Algerians back constitutional reform but with record low turnout
Algerians have approved a revised version of their constitution with two thirds of votes cast, the electoral commission said Monday, but only one in four registered voters turned out for Sunday's referendum.
66.8 percent of voters chose to change Algeria's constitution via referendum, the National Independent Elections Authority (ANIE) confirmed on Monday. Its chief, Mohamed Charfi, noted that the vote had taken place in the shadow of the coronavirus pandemic. Just 23.7 percent of voters turned out: a historic low for a major vote.
The government had hoped to use the poll to turn the page on last year's political unrest when massive popular protests by the Hirak movement forced long-time President Abdelaziz Bouteflika to step down.
But Hirak had called for a boycott of the referendum arguing the reforms - presidential term limits (a maximum of two), the creation of a new anti-corruption body and public institutions guaranteeing freedom of the press - were nothing more of a constitutional “quick fix” designed to silence the movement.
Said Salhi, deputy president of the Algerian Human Rights League, said the low turnout was "a victory for the Hirak".
"The regime must take note of its failure and reconsider its roadmap," he tweeted. "The process of democratic transition is the solution".
The vote took place in the absence of President Abdelmadjid Tebboune, who is hospitalised in Germany after reported cases of the Covid-19 illness among his staff, though few details have been released on his condition.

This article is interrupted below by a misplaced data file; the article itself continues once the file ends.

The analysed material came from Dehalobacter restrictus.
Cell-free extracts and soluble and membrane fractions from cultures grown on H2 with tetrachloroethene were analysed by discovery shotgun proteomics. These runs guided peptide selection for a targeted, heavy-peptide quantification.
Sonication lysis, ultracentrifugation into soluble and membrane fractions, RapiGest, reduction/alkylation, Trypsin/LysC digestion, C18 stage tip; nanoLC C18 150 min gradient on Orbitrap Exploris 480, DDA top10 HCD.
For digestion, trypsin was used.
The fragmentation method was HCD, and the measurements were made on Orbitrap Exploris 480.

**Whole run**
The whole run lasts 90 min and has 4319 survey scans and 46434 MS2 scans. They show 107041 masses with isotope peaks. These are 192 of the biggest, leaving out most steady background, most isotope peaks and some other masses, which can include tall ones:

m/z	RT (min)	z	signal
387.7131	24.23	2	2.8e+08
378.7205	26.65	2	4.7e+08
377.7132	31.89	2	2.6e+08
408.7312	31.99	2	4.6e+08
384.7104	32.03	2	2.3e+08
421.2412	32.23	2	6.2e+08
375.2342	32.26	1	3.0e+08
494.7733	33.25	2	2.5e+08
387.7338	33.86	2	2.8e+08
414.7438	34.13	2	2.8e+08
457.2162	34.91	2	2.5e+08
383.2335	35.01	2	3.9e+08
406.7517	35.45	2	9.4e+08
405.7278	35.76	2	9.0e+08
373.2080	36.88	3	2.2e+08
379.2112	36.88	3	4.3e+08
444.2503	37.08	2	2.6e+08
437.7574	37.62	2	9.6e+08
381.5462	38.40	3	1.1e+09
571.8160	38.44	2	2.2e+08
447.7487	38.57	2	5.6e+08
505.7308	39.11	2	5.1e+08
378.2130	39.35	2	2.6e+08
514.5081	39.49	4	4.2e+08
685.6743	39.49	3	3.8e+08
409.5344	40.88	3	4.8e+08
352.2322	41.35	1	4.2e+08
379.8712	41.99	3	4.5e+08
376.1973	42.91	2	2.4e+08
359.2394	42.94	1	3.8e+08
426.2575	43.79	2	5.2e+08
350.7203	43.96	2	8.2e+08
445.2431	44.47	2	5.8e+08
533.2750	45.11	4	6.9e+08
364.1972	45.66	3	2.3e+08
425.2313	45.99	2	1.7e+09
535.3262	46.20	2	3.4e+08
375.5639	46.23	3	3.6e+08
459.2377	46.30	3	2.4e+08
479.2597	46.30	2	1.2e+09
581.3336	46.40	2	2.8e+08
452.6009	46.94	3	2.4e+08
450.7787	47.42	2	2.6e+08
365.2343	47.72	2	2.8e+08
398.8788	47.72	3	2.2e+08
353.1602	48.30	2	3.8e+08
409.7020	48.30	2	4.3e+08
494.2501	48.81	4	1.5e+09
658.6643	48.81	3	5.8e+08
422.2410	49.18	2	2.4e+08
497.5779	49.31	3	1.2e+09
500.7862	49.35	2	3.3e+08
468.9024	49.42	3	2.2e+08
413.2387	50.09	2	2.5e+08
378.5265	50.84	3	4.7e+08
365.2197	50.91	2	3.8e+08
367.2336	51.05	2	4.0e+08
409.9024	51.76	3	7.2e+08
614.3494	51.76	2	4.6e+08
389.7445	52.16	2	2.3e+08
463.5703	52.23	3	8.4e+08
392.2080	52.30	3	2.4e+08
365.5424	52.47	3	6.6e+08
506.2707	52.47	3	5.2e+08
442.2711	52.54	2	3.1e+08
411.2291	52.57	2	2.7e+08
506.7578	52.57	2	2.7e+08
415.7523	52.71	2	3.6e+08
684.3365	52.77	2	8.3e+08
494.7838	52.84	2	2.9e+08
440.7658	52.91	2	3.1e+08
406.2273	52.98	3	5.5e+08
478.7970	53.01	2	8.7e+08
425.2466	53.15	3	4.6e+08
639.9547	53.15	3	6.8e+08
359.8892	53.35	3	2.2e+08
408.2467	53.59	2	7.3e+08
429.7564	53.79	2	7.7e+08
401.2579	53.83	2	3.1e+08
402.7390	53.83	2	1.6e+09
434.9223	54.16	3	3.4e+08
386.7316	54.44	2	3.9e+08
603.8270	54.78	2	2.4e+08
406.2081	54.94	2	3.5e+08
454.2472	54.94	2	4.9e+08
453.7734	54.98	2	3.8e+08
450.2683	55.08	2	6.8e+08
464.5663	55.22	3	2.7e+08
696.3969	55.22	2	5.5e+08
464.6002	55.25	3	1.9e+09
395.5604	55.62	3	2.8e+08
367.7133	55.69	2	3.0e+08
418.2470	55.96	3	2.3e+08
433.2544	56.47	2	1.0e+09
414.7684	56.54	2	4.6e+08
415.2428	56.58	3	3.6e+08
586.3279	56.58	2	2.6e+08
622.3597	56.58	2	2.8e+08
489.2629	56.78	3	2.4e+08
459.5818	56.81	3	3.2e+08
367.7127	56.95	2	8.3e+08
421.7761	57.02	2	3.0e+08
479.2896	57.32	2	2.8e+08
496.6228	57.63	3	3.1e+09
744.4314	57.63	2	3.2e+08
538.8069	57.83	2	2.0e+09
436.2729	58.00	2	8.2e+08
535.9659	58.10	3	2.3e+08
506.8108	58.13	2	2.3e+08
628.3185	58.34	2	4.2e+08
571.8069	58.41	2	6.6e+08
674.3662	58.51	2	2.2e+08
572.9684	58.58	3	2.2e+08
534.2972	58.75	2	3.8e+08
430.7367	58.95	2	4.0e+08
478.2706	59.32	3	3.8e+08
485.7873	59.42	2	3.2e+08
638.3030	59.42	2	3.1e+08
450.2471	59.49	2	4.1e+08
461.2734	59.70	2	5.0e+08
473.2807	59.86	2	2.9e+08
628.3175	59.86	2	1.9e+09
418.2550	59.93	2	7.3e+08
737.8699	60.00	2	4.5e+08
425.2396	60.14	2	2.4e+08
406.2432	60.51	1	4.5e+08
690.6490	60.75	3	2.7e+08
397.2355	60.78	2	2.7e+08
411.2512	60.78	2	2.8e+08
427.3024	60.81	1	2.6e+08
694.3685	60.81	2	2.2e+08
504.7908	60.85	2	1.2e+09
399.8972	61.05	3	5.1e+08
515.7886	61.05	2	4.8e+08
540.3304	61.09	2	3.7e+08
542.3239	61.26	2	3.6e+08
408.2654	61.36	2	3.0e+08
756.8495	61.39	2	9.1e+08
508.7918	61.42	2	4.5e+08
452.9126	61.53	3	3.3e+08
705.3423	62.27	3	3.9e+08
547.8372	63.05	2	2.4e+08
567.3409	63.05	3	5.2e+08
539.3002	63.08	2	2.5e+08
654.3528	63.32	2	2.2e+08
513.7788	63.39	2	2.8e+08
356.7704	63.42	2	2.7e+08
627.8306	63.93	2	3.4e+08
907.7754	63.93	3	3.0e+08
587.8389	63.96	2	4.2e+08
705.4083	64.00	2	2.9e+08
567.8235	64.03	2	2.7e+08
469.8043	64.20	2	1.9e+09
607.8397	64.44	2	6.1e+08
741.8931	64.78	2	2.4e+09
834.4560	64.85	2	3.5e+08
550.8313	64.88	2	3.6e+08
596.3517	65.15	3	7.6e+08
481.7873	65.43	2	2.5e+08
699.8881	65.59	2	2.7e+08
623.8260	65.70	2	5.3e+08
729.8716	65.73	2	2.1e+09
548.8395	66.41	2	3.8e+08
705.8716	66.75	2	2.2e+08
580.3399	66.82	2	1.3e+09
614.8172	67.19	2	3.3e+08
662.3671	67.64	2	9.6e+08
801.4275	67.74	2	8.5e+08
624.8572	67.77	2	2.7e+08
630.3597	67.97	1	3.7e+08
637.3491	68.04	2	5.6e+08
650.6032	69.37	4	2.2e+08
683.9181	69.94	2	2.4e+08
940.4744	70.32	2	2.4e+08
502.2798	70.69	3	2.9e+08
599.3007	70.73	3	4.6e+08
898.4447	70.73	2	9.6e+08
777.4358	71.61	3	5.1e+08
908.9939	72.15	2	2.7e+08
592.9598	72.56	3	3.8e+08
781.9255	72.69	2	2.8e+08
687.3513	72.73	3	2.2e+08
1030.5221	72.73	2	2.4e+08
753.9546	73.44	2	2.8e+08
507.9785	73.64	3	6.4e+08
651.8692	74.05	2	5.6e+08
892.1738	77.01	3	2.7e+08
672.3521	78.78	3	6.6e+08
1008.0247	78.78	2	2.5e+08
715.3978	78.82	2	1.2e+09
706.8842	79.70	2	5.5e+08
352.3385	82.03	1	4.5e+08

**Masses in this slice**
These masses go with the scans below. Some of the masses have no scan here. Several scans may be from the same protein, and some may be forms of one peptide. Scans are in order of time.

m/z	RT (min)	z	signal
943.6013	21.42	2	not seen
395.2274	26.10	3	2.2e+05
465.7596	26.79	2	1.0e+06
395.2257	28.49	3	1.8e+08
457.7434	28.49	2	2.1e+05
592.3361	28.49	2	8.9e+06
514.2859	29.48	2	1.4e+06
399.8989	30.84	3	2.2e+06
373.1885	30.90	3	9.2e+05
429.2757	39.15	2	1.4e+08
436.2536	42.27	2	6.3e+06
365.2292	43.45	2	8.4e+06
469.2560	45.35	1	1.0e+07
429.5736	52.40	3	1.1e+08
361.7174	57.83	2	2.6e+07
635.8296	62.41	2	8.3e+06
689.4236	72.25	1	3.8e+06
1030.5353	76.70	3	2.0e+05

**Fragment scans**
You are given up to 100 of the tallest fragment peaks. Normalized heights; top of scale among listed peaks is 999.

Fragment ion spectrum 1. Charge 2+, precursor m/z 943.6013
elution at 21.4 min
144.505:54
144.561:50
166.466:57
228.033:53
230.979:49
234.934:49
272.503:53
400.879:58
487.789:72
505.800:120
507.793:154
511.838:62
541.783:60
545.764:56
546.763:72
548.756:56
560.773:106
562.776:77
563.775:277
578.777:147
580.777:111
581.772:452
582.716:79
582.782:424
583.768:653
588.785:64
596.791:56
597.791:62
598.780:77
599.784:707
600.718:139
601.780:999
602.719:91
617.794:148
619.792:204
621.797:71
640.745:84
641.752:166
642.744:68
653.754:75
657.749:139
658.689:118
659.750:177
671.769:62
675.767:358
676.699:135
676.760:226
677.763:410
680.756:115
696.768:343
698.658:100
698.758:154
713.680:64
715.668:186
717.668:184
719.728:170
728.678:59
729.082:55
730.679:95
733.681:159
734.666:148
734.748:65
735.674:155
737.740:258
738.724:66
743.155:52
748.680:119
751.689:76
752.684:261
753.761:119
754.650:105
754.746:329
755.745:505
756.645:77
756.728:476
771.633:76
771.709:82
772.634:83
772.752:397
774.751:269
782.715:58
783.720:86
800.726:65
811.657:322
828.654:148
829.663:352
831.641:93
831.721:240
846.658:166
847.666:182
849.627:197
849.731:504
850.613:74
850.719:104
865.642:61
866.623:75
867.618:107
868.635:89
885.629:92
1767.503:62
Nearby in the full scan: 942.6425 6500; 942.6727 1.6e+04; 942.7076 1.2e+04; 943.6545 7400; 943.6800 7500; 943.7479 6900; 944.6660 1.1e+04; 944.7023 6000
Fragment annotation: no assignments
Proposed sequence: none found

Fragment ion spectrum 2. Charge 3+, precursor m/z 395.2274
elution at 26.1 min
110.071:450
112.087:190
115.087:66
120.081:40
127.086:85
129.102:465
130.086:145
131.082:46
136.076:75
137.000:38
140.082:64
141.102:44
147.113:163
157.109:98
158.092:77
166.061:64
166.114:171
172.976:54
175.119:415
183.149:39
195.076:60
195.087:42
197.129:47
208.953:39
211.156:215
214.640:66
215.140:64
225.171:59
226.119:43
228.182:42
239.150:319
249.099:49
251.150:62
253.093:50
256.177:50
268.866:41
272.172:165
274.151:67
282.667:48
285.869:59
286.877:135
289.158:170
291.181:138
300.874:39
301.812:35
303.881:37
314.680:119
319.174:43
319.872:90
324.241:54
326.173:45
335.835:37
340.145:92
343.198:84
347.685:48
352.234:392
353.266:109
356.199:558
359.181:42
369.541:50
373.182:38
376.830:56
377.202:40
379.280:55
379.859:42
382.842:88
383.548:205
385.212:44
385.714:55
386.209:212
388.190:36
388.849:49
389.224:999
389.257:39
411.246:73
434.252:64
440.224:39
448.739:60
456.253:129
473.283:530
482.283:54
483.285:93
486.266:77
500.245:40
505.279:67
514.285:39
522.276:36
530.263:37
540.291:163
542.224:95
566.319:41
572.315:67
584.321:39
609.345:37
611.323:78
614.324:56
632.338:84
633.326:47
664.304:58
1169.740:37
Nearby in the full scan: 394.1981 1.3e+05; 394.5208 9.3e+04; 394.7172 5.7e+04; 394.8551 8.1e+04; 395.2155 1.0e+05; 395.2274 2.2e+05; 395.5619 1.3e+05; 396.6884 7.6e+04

Tebboune was elected in December in a poll with a turnout of just under 40 percent, the lowest in a presidential election since independence.
The youth-led Hirak movement launched vast demonstrations in April 2019 and continued for more than a year until the coronavirus pandemic for them to suspend rallies.
Tebboune had presented the modified constitution as meeting the movement's demands, rhetoric echoed by Charfi on Monday.
"The fact that the people were able to express themselves in total independence was another step in the construction of the new Algeria which began with the blessed Hirak," he said.
But despite the conciliatory talk, the document was written by a committee of experts handpicked by the regime.
Former protest members were consulted, but no current Hirak members. Observers have pointed out that the draft keeps key powers and appointments in the hands of the government.
"The referendum will have no impact in terms of offering a political alternative or a change in how the country is governed," said Louisa Dris-Ait Hamadouche, a political science professor at the University of Algiers.
State media heavily covered the "yes" campaign, while the "no" camp was banned from holding meetings.
The Youth and Sports Minister Sid Ali Khaldi caused controversy saying people who “reject the new constitution [should] leave the country”.
The build-up to the vote saw a string of arrests and court rulings against pro-Hirak activists, social media users and journalists, with around 90 currently behind bars, according to the CNLD, a prisoners' support group.